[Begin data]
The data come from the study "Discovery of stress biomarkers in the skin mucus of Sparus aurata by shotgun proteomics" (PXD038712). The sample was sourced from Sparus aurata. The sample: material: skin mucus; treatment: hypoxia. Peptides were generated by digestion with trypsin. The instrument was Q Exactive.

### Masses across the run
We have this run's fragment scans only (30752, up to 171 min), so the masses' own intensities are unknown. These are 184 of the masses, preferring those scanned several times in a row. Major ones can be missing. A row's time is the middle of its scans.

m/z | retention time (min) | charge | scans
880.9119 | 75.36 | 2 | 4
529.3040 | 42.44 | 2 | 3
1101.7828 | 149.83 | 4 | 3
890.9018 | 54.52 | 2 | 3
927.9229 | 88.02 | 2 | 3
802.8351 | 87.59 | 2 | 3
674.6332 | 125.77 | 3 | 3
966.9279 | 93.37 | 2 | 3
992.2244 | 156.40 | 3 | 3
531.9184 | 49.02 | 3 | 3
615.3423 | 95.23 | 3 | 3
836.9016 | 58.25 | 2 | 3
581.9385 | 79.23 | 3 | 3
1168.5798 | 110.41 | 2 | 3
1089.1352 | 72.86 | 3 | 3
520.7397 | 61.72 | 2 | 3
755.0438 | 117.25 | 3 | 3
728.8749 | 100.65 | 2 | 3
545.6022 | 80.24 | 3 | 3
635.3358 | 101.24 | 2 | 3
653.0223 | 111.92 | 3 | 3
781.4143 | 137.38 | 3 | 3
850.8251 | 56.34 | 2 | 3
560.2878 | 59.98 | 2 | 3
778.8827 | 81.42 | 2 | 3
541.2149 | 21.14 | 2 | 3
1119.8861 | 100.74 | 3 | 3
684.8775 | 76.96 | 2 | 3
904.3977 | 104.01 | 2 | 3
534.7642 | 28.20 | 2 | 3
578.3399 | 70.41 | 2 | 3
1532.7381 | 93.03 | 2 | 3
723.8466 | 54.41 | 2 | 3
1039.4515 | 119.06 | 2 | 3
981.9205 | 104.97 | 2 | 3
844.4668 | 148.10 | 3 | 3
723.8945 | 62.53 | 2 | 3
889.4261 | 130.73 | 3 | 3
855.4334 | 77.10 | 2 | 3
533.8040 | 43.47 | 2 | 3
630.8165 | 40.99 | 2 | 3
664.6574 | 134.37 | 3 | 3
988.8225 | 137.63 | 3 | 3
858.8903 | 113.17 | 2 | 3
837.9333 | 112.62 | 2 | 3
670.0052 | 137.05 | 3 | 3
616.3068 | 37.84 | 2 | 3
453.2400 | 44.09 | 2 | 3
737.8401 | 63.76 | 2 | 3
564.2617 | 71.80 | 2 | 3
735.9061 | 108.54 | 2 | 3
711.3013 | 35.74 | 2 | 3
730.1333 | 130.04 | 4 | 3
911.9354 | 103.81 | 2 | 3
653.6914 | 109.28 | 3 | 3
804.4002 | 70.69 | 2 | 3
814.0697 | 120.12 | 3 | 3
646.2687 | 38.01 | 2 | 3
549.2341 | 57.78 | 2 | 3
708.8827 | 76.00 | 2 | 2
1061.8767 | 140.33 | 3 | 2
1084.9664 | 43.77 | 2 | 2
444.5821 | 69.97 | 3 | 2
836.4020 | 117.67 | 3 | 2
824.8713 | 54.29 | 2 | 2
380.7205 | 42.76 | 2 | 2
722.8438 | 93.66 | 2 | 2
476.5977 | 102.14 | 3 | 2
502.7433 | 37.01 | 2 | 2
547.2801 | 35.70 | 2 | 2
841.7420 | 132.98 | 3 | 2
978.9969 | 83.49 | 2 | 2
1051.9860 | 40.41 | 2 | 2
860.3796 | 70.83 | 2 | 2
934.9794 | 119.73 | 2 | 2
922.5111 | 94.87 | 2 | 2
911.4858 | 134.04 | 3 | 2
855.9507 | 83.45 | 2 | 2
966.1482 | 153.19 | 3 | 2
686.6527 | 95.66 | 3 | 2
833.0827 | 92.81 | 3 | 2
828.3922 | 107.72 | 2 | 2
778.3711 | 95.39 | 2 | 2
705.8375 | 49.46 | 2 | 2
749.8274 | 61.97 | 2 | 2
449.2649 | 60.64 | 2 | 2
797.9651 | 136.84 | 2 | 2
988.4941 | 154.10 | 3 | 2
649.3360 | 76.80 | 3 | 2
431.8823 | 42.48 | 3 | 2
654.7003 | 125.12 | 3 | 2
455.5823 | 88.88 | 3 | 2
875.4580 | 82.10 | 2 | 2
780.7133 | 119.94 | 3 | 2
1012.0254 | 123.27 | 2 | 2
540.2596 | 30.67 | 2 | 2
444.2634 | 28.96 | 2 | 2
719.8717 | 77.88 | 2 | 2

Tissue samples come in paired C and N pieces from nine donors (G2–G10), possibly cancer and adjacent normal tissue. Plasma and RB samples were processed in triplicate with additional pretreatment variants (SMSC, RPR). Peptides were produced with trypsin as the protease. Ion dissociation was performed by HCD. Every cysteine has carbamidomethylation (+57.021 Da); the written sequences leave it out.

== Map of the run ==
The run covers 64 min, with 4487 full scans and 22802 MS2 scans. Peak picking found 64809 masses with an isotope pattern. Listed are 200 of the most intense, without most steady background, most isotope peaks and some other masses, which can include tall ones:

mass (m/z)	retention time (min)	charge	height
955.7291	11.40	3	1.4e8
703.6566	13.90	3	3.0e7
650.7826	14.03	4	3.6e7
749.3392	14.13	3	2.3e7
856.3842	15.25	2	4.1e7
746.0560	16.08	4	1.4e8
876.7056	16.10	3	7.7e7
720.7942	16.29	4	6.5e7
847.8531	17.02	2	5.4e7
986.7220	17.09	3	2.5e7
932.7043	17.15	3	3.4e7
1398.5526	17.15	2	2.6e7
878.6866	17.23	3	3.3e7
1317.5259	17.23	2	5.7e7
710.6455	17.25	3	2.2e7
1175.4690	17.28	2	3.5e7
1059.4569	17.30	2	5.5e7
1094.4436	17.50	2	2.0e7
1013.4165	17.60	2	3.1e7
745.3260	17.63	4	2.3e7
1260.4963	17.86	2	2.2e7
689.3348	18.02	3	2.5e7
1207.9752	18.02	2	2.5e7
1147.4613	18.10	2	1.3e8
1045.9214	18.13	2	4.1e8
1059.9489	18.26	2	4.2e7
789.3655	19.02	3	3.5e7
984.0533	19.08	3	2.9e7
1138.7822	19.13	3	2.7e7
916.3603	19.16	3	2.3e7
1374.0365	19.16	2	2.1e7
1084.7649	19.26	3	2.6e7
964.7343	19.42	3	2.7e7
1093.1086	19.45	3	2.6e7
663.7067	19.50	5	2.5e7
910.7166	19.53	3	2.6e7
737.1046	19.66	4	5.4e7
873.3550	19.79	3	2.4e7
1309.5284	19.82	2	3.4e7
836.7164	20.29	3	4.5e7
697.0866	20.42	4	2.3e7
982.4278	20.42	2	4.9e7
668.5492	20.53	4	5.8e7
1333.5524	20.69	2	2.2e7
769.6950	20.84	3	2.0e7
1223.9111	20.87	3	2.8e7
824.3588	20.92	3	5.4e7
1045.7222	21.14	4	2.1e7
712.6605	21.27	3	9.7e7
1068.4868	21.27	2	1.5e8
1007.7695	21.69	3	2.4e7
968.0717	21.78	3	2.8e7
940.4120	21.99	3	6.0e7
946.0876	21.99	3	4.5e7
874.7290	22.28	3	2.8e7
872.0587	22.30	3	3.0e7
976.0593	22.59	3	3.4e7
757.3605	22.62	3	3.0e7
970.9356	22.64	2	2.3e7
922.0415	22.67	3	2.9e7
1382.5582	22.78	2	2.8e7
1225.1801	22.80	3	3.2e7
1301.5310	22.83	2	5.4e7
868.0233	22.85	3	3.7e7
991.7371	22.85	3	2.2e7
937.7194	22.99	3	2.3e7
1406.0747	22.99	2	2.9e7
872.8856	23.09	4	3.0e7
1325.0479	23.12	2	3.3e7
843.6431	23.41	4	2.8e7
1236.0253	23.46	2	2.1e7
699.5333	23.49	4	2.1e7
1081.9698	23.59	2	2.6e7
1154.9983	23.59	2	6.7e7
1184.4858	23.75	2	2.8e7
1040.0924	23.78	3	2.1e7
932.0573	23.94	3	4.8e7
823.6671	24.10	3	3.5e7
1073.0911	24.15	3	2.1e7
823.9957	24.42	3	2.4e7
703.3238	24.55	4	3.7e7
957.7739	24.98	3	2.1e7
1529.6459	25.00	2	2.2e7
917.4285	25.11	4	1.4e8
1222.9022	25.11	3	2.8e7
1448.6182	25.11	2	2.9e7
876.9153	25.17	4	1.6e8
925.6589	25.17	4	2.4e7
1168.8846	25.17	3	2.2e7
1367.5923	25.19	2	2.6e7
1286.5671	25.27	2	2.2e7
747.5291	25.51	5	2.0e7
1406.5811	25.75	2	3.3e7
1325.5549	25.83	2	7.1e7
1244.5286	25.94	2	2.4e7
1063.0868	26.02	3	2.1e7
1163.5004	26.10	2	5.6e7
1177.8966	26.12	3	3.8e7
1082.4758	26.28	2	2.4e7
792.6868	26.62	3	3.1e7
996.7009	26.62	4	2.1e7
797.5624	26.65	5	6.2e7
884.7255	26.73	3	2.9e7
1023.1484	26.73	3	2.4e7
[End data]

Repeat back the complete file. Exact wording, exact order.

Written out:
The data come from the study "Discovery of stress biomarkers in the skin mucus of Sparus aurata by shotgun proteomics" (PXD038712). The sample was sourced from Sparus aurata. The sample: material: skin mucus; treatment: hypoxia. Peptides were generated by digestion with trypsin. The instrument was Q Exactive.

### Masses across the run
We have this run's fragment scans only (30752, up to 171 min), so the masses' own intensities are unknown. These are 184 of the masses, preferring those scanned several times in a row. Major ones can be missing. A row's time is the middle of its scans.

m/z | retention time (min) | charge | scans
880.9119 | 75.36 | 2 | 4
529.3040 | 42.44 | 2 | 3
1101.7828 | 149.83 | 4 | 3
890.9018 | 54.52 | 2 | 3
927.9229 | 88.02 | 2 | 3
802.8351 | 87.59 | 2 | 3
674.6332 | 125.77 | 3 | 3
966.9279 | 93.37 | 2 | 3
992.2244 | 156.40 | 3 | 3
531.9184 | 49.02 | 3 | 3
615.3423 | 95.23 | 3 | 3
836.9016 | 58.25 | 2 | 3
581.9385 | 79.23 | 3 | 3
1168.5798 | 110.41 | 2 | 3
1089.1352 | 72.86 | 3 | 3
520.7397 | 61.72 | 2 | 3
755.0438 | 117.25 | 3 | 3
728.8749 | 100.65 | 2 | 3
545.6022 | 80.24 | 3 | 3
635.3358 | 101.24 | 2 | 3
653.0223 | 111.92 | 3 | 3
781.4143 | 137.38 | 3 | 3
850.8251 | 56.34 | 2 | 3
560.2878 | 59.98 | 2 | 3
778.8827 | 81.42 | 2 | 3
541.2149 | 21.14 | 2 | 3
1119.8861 | 100.74 | 3 | 3
684.8775 | 76.96 | 2 | 3
904.3977 | 104.01 | 2 | 3
534.7642 | 28.20 | 2 | 3
578.3399 | 70.41 | 2 | 3
1532.7381 | 93.03 | 2 | 3
723.8466 | 54.41 | 2 | 3
1039.4515 | 119.06 | 2 | 3
981.9205 | 104.97 | 2 | 3
844.4668 | 148.10 | 3 | 3
723.8945 | 62.53 | 2 | 3
889.4261 | 130.73 | 3 | 3
855.4334 | 77.10 | 2 | 3
533.8040 | 43.47 | 2 | 3
630.8165 | 40.99 | 2 | 3
664.6574 | 134.37 | 3 | 3
988.8225 | 137.63 | 3 | 3
858.8903 | 113.17 | 2 | 3
837.9333 | 112.62 | 2 | 3
670.0052 | 137.05 | 3 | 3
616.3068 | 37.84 | 2 | 3
453.2400 | 44.09 | 2 | 3
737.8401 | 63.76 | 2 | 3
564.2617 | 71.80 | 2 | 3
735.9061 | 108.54 | 2 | 3
711.3013 | 35.74 | 2 | 3
730.1333 | 130.04 | 4 | 3
911.9354 | 103.81 | 2 | 3
653.6914 | 109.28 | 3 | 3
804.4002 | 70.69 | 2 | 3
814.0697 | 120.12 | 3 | 3
646.2687 | 38.01 | 2 | 3
549.2341 | 57.78 | 2 | 3
708.8827 | 76.00 | 2 | 2
1061.8767 | 140.33 | 3 | 2
1084.9664 | 43.77 | 2 | 2
444.5821 | 69.97 | 3 | 2
836.4020 | 117.67 | 3 | 2
824.8713 | 54.29 | 2 | 2
380.7205 | 42.76 | 2 | 2
722.8438 | 93.66 | 2 | 2
476.5977 | 102.14 | 3 | 2
502.7433 | 37.01 | 2 | 2
547.2801 | 35.70 | 2 | 2
841.7420 | 132.98 | 3 | 2
978.9969 | 83.49 | 2 | 2
1051.9860 | 40.41 | 2 | 2
860.3796 | 70.83 | 2 | 2
934.9794 | 119.73 | 2 | 2
922.5111 | 94.87 | 2 | 2
911.4858 | 134.04 | 3 | 2
855.9507 | 83.45 | 2 | 2
966.1482 | 153.19 | 3 | 2
686.6527 | 95.66 | 3 | 2
833.0827 | 92.81 | 3 | 2
828.3922 | 107.72 | 2 | 2
778.3711 | 95.39 | 2 | 2
705.8375 | 49.46 | 2 | 2
749.8274 | 61.97 | 2 | 2
449.2649 | 60.64 | 2 | 2
797.9651 | 136.84 | 2 | 2
988.4941 | 154.10 | 3 | 2
649.3360 | 76.80 | 3 | 2
431.8823 | 42.48 | 3 | 2
654.7003 | 125.12 | 3 | 2
455.5823 | 88.88 | 3 | 2
875.4580 | 82.10 | 2 | 2
780.7133 | 119.94 | 3 | 2
1012.0254 | 123.27 | 2 | 2
540.2596 | 30.67 | 2 | 2
444.2634 | 28.96 | 2 | 2
719.8717 | 77.88 | 2 | 2

Tissue samples come in paired C and N pieces from nine donors (G2–G10), possibly cancer and adjacent normal tissue. Plasma and RB samples were processed in triplicate with additional pretreatment variants (SMSC, RPR). Peptides were produced with trypsin as the protease. Ion dissociation was performed by HCD. Every cysteine has carbamidomethylation (+57.021 Da); the written sequences leave it out.

== Map of the run ==
The run covers 64 min, with 4487 full scans and 22802 MS2 scans. Peak picking found 64809 masses with an isotope pattern. Listed are 200 of the most intense, without most steady background, most isotope peaks and some other masses, which can include tall ones:

mass (m/z)	retention time (min)	charge	height
955.7291	11.40	3	1.4e8
703.6566	13.90	3	3.0e7
650.7826	14.03	4	3.6e7
749.3392	14.13	3	2.3e7
856.3842	15.25	2	4.1e7
746.0560	16.08	4	1.4e8
876.7056	16.10	3	7.7e7
720.7942	16.29	4	6.5e7
847.8531	17.02	2	5.4e7
986.7220	17.09	3	2.5e7
932.7043	17.15	3	3.4e7
1398.5526	17.15	2	2.6e7
878.6866	17.23	3	3.3e7
1317.5259	17.23	2	5.7e7
710.6455	17.25	3	2.2e7
1175.4690	17.28	2	3.5e7
1059.4569	17.30	2	5.5e7
1094.4436	17.50	2	2.0e7
1013.4165	17.60	2	3.1e7
745.3260	17.63	4	2.3e7
1260.4963	17.86	2	2.2e7
689.3348	18.02	3	2.5e7
1207.9752	18.02	2	2.5e7
1147.4613	18.10	2	1.3e8
1045.9214	18.13	2	4.1e8
1059.9489	18.26	2	4.2e7
789.3655	19.02	3	3.5e7
984.0533	19.08	3	2.9e7
1138.7822	19.13	3	2.7e7
916.3603	19.16	3	2.3e7
1374.0365	19.16	2	2.1e7
1084.7649	19.26	3	2.6e7
964.7343	19.42	3	2.7e7
1093.1086	19.45	3	2.6e7
663.7067	19.50	5	2.5e7
910.7166	19.53	3	2.6e7
737.1046	19.66	4	5.4e7
873.3550	19.79	3	2.4e7
1309.5284	19.82	2	3.4e7
836.7164	20.29	3	4.5e7
697.0866	20.42	4	2.3e7
982.4278	20.42	2	4.9e7
668.5492	20.53	4	5.8e7
1333.5524	20.69	2	2.2e7
769.6950	20.84	3	2.0e7
1223.9111	20.87	3	2.8e7
824.3588	20.92	3	5.4e7
1045.7222	21.14	4	2.1e7
712.6605	21.27	3	9.7e7
1068.4868	21.27	2	1.5e8
1007.7695	21.69	3	2.4e7
968.0717	21.78	3	2.8e7
940.4120	21.99	3	6.0e7
946.0876	21.99	3	4.5e7
874.7290	22.28	3	2.8e7
872.0587	22.30	3	3.0e7
976.0593	22.59	3	3.4e7
757.3605	22.62	3	3.0e7
970.9356	22.64	2	2.3e7
922.0415	22.67	3	2.9e7
1382.5582	22.78	2	2.8e7
1225.1801	22.80	3	3.2e7
1301.5310	22.83	2	5.4e7
868.0233	22.85	3	3.7e7
991.7371	22.85	3	2.2e7
937.7194	22.99	3	2.3e7
1406.0747	22.99	2	2.9e7
872.8856	23.09	4	3.0e7
1325.0479	23.12	2	3.3e7
843.6431	23.41	4	2.8e7
1236.0253	23.46	2	2.1e7
699.5333	23.49	4	2.1e7
1081.9698	23.59	2	2.6e7
1154.9983	23.59	2	6.7e7
1184.4858	23.75	2	2.8e7
1040.0924	23.78	3	2.1e7
932.0573	23.94	3	4.8e7
823.6671	24.10	3	3.5e7
1073.0911	24.15	3	2.1e7
823.9957	24.42	3	2.4e7
703.3238	24.55	4	3.7e7
957.7739	24.98	3	2.1e7
1529.6459	25.00	2	2.2e7
917.4285	25.11	4	1.4e8
1222.9022	25.11	3	2.8e7
1448.6182	25.11	2	2.9e7
876.9153	25.17	4	1.6e8
925.6589	25.17	4	2.4e7
1168.8846	25.17	3	2.2e7
1367.5923	25.19	2	2.6e7
1286.5671	25.27	2	2.2e7
747.5291	25.51	5	2.0e7
1406.5811	25.75	2	3.3e7
1325.5549	25.83	2	7.1e7
1244.5286	25.94	2	2.4e7
1063.0868	26.02	3	2.1e7
1163.5004	26.10	2	5.6e7
1177.8966	26.12	3	3.8e7
1082.4758	26.28	2	2.4e7
792.6868	26.62	3	3.1e7
996.7009	26.62	4	2.1e7
797.5624	26.65	5	6.2e7
884.7255	26.73	3	2.9e7
1023.1484	26.73	3	2.4e7